|J M Fahey||6/18/2017 11:55 AM|
|Simulated Log/Audio potentiometers: a bad idea|
This is to show why the popular "Log pot simulation" using an easier to find Linear Pot and a lower value parallel resistor is actually a bad idea in 90% of cases, and just acceptable on 10% (if that much).
This way itīs easier to understand:
Suppose a pickup loaded by a 1M potentiometer.
We use a true 1M Log pot and a 1M Lin one with 100k strapped from wiper to ground.
We calculate 3 positions to make it easy and in any case are more than enough to show the heavy loading effect and wildly varying load impedance shown by the fake/simulated one.
A terrible idea I might add, sadly wildly popular because it looks "easy" .
Iīll simplify some values to closest round number, the idea here is not to get numbers accurate to 6 decimal places but to understand the concept of whatīs happening.
Ok, letīs start with wiper on 0
True Log shows pickup load=1M , signal at wiper 0
Fake Log shows pickup load=1M , signal at wiper 0
Hey!!! it looks good!!!!
Repeat with wiper on 5
True Log shows pickup load=1M , signal at wiper 11%
Fake Log shows pickup load=590k , signal at wiper 18%
Mmmmhhhh, load has varied significantly, maybe it wonīt hurt pickup sound that much, now if pot were after a small coupling cap (as in VOX and Marshall) I would be losing almost the full lowest octave.
And Log simulation is not that good either, we are almost 6dB above what a true Log would offer.
Repeat with wiper on 10
True Log shows pickup load=1M , signal at wiper 100%
Fake Log shows pickup load=90k , signal at wiper 100% .... IF pickup or earlier stage can happily drive 100k , 10X smaller than expected.
If it were a volume control after a small coupling cap, a common trick in respected Guitar amps, equalization would be a mess.
Same if following a tone control stack.
If following a triode stage, you would lose at least 6dB gain, because plate load resistor (typically 100k to 220k) would now be in parallel with 90k.
If following a pentode stage, which has high internal impedance and typically drives a high value load (220k and 470k are common values) effect will be a mess, easily losing 15dB signal.
Not enough time now to show the effect of a fake Log Pot used as variable NFB gain control in an Op Amp circuit, but believe me itīs even worse than this.
But is it absolutely useless then?
No, there is *one* very limited case where it works, sort of, at least as a Saturday afternoon stopgap until shops open on Monday and you can buy a proper Log one: IF you use it as a passive Volume control after a low impedance driving stage, say an Op Amp, which can easily drive the much reduced impedance shown on 10 , then itīs acceptable.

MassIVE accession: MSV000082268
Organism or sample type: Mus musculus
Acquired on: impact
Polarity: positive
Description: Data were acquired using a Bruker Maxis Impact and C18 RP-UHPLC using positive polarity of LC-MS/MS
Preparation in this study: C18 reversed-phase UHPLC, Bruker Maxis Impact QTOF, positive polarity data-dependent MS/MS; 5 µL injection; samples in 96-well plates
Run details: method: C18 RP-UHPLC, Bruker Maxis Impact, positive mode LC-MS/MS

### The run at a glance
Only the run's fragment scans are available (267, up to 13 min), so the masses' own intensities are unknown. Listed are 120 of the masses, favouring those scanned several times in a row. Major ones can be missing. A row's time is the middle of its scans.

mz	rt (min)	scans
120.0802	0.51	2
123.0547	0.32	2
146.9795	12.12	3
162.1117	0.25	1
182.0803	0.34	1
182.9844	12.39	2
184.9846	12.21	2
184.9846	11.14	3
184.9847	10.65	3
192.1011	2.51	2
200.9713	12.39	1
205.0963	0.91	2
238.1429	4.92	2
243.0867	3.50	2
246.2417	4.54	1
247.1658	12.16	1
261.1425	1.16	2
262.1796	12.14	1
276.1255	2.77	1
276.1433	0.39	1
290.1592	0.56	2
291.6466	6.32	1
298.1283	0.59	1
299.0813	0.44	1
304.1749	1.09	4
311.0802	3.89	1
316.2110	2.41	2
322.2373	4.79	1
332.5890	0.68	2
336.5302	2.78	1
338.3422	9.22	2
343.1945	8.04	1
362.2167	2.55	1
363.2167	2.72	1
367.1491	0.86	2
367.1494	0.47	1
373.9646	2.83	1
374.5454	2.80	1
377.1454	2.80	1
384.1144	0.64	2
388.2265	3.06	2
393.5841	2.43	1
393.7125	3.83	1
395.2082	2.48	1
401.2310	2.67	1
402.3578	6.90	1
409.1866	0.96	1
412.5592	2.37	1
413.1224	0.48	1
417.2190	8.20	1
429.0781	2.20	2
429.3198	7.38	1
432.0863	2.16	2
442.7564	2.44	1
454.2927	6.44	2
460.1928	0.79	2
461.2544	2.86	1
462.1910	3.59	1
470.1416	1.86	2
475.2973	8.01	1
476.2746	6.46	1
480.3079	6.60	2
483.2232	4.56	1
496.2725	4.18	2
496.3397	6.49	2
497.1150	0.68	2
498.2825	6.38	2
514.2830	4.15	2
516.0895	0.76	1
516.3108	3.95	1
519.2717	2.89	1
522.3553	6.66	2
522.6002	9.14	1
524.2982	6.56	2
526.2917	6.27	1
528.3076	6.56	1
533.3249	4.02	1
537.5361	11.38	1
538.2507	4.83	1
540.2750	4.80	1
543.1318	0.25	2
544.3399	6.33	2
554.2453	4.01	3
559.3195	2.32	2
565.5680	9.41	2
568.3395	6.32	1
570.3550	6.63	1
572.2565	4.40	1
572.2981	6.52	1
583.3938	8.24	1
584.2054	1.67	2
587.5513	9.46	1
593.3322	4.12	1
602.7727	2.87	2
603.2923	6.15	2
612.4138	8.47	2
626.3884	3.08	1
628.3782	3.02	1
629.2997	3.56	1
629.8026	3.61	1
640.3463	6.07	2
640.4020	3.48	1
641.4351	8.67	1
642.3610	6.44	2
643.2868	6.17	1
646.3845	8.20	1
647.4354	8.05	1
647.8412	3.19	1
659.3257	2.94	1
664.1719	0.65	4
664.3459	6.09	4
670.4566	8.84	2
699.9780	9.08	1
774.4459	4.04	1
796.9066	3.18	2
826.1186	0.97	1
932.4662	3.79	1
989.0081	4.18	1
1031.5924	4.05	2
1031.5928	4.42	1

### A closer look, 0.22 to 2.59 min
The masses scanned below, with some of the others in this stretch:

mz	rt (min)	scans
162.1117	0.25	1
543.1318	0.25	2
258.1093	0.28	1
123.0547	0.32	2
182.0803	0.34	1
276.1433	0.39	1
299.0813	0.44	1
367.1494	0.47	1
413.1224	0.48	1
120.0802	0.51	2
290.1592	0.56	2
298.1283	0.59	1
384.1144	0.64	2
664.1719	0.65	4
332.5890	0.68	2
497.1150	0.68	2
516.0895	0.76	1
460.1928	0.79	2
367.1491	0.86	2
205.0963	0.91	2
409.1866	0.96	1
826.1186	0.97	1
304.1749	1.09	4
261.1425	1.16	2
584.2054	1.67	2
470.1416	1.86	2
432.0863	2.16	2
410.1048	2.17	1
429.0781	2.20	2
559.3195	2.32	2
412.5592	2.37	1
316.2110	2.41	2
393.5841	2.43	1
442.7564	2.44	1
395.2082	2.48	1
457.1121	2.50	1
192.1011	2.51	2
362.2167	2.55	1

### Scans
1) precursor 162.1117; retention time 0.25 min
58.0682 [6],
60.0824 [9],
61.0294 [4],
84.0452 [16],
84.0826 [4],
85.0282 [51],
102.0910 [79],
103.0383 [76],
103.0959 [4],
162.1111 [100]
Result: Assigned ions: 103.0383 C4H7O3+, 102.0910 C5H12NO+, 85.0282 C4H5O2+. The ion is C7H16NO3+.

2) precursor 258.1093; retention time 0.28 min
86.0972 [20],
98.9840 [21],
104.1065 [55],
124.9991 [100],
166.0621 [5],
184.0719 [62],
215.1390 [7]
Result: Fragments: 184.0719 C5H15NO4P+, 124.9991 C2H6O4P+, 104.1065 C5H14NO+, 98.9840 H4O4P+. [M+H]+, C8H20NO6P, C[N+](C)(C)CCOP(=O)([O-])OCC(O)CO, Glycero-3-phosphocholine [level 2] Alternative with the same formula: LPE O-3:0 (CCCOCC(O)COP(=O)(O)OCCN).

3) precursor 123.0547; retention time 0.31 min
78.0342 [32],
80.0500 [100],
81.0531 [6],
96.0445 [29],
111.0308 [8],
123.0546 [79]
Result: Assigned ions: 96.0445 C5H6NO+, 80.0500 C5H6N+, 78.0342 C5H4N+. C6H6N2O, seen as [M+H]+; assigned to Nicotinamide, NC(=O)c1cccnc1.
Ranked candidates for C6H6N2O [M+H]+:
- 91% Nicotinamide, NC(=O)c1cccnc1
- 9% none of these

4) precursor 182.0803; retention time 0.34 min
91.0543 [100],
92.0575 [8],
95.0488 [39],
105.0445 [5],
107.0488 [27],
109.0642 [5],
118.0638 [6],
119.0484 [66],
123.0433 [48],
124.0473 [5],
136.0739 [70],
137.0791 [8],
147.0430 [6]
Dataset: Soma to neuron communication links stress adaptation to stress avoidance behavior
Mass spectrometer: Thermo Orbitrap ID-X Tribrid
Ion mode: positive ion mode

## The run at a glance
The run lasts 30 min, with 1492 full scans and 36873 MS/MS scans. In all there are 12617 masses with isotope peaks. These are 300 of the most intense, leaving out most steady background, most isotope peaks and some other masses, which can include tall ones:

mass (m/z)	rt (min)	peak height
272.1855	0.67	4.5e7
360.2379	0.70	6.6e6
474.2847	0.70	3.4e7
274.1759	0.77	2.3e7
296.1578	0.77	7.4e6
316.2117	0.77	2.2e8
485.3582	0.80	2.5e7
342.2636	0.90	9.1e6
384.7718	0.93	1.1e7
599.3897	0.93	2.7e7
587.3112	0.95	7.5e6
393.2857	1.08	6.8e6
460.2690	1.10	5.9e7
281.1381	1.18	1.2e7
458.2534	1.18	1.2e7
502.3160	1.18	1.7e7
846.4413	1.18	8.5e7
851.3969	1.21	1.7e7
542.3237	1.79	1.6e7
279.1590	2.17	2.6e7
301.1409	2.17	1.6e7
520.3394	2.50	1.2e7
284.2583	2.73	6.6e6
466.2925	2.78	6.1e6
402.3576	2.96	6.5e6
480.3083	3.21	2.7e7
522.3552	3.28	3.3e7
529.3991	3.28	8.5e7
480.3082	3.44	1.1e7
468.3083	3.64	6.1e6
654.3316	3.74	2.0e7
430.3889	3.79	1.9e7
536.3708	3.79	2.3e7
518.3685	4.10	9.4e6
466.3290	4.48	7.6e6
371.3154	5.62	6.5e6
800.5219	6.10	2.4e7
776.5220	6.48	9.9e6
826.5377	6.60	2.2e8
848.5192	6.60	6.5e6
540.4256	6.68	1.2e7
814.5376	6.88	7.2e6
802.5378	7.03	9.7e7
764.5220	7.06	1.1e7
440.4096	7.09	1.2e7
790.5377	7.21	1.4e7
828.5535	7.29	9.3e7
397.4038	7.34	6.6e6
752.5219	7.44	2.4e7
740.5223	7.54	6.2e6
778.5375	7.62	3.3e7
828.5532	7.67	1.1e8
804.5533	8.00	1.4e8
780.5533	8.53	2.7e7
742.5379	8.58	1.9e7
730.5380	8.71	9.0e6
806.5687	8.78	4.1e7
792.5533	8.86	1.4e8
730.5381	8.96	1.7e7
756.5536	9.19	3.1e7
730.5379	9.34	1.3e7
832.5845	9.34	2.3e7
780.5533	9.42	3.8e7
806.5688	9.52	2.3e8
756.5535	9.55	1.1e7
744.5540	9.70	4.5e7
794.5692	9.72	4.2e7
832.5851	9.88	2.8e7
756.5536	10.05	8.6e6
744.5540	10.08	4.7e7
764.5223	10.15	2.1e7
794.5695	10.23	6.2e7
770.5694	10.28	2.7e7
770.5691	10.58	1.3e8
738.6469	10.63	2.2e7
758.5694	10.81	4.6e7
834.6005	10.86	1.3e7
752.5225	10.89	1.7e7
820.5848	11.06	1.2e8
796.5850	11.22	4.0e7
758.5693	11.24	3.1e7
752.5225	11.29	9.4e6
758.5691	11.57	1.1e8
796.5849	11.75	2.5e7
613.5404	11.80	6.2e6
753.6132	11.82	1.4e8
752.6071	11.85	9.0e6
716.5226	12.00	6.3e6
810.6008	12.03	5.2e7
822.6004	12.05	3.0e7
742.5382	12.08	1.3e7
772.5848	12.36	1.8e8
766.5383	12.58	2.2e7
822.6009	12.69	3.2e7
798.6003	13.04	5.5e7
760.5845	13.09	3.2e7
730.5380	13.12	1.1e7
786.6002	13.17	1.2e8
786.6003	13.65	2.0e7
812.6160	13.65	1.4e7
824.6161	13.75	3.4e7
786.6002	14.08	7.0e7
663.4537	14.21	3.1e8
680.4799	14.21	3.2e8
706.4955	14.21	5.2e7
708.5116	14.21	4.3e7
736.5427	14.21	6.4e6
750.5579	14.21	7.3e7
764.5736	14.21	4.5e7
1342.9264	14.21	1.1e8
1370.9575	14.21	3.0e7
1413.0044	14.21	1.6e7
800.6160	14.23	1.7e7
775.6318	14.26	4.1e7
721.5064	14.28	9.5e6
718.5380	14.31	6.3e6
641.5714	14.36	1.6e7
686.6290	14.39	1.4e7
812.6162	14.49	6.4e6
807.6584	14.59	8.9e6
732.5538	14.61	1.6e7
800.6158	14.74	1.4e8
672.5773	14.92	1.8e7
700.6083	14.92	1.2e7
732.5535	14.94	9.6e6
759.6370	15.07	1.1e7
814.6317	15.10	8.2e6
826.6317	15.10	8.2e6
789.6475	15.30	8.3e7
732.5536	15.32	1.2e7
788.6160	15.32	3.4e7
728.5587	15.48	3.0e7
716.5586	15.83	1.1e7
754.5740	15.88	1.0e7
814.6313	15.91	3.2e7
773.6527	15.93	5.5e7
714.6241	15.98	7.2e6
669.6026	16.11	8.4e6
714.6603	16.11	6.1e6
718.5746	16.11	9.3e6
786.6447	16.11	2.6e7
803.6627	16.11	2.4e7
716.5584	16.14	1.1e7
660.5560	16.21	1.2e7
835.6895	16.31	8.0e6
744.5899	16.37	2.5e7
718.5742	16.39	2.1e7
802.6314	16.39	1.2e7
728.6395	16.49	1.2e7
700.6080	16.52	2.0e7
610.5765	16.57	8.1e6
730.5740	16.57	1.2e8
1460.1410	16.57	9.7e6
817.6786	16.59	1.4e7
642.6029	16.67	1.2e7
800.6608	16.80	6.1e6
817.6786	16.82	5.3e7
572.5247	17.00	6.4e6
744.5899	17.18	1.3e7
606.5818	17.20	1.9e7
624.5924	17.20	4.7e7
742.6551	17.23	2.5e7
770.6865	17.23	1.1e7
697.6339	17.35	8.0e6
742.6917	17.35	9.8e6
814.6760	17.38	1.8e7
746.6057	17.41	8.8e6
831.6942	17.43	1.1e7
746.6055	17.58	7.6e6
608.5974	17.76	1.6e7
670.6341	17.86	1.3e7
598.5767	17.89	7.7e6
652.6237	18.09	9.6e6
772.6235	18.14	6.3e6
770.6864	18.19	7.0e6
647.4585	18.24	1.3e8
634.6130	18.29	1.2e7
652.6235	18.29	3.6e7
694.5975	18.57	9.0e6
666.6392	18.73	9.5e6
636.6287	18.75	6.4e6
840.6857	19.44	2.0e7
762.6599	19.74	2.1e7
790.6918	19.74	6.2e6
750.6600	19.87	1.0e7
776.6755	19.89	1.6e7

Not accurate but human ear is so imprecise that it wonīt complain.
Not even those who "can hear the influence of power cable Oxygen content" or whatever
|d95err||6/20/2017 10:55 AM|
|For a gain control, this behavior can be desirable. Fat for clean sounds, tight distortion when you turn it up.|
Incidentally, this is the opposite of the common "bright" cap used on so many amps, which I find useless (harsh and thin for low gain, farty and muddy for high gain).
|pdf64||6/20/2017 11:59 AM|
|For use as a channel gain control in a marshall type amp (ie not immediately after the tone stack) that's a fair point; in conjunction with the right coupling cap value, the loading effect can help to roll off unwanted low end as the control is advanced.|
Though it seems a rather different thing, and doesn't detract from, the thrust of JM's argument.
And I think it seems to work better when used with a audio / log pot anyway
|R.G.||6/20/2017 2:36 PM|
|There are several asterisks needed here. As I noted in The Secret Life of Pots way back when, you're exactly correct, the loading is very variable. This is a problem in the case where the source impedance is not constant with frequency. That's almost never a problem - except when the source is a bare guitar pickup. Then it's a real problem, for all the reasons you note. There are also issues with sources having impedances of near the impedance of the pot, as the varying load of the faked pot causes volume variations on top of the taper variation.|
But it's important not to throw the baby out with the bathwater. There are many instances where you have a fixed-impedance source and a high impedance load to be driven where you just want a voltage-divider pot with a log taper. In that case, the tapering resistor approach works in an exemplary manner. And it gives you the freedom to tinker your taper, which you don't get every day.
Then there's the sorry state of log pots in general. Most modern pots are simply two sections of linear taper in a crude approximation of an actual log taper. I'm not aware of any smoothly varying taper log pots at all. In that view, the log nature of a faked log pot is much better than a commercial real pot.
Here we are with the devil in the details again!!
|loudthud||6/20/2017 5:34 PM|
|The Log taper tracking is very poor at the low end of the pot in the "loaded linear" example above. What works much better is using a dual linear pot where the output of the first section feeds the second section. The load variation seen by the source is only two to one and there is much more attenuation at the low end of rotation.|
|Mike Sulzer||6/21/2017 12:29 PM|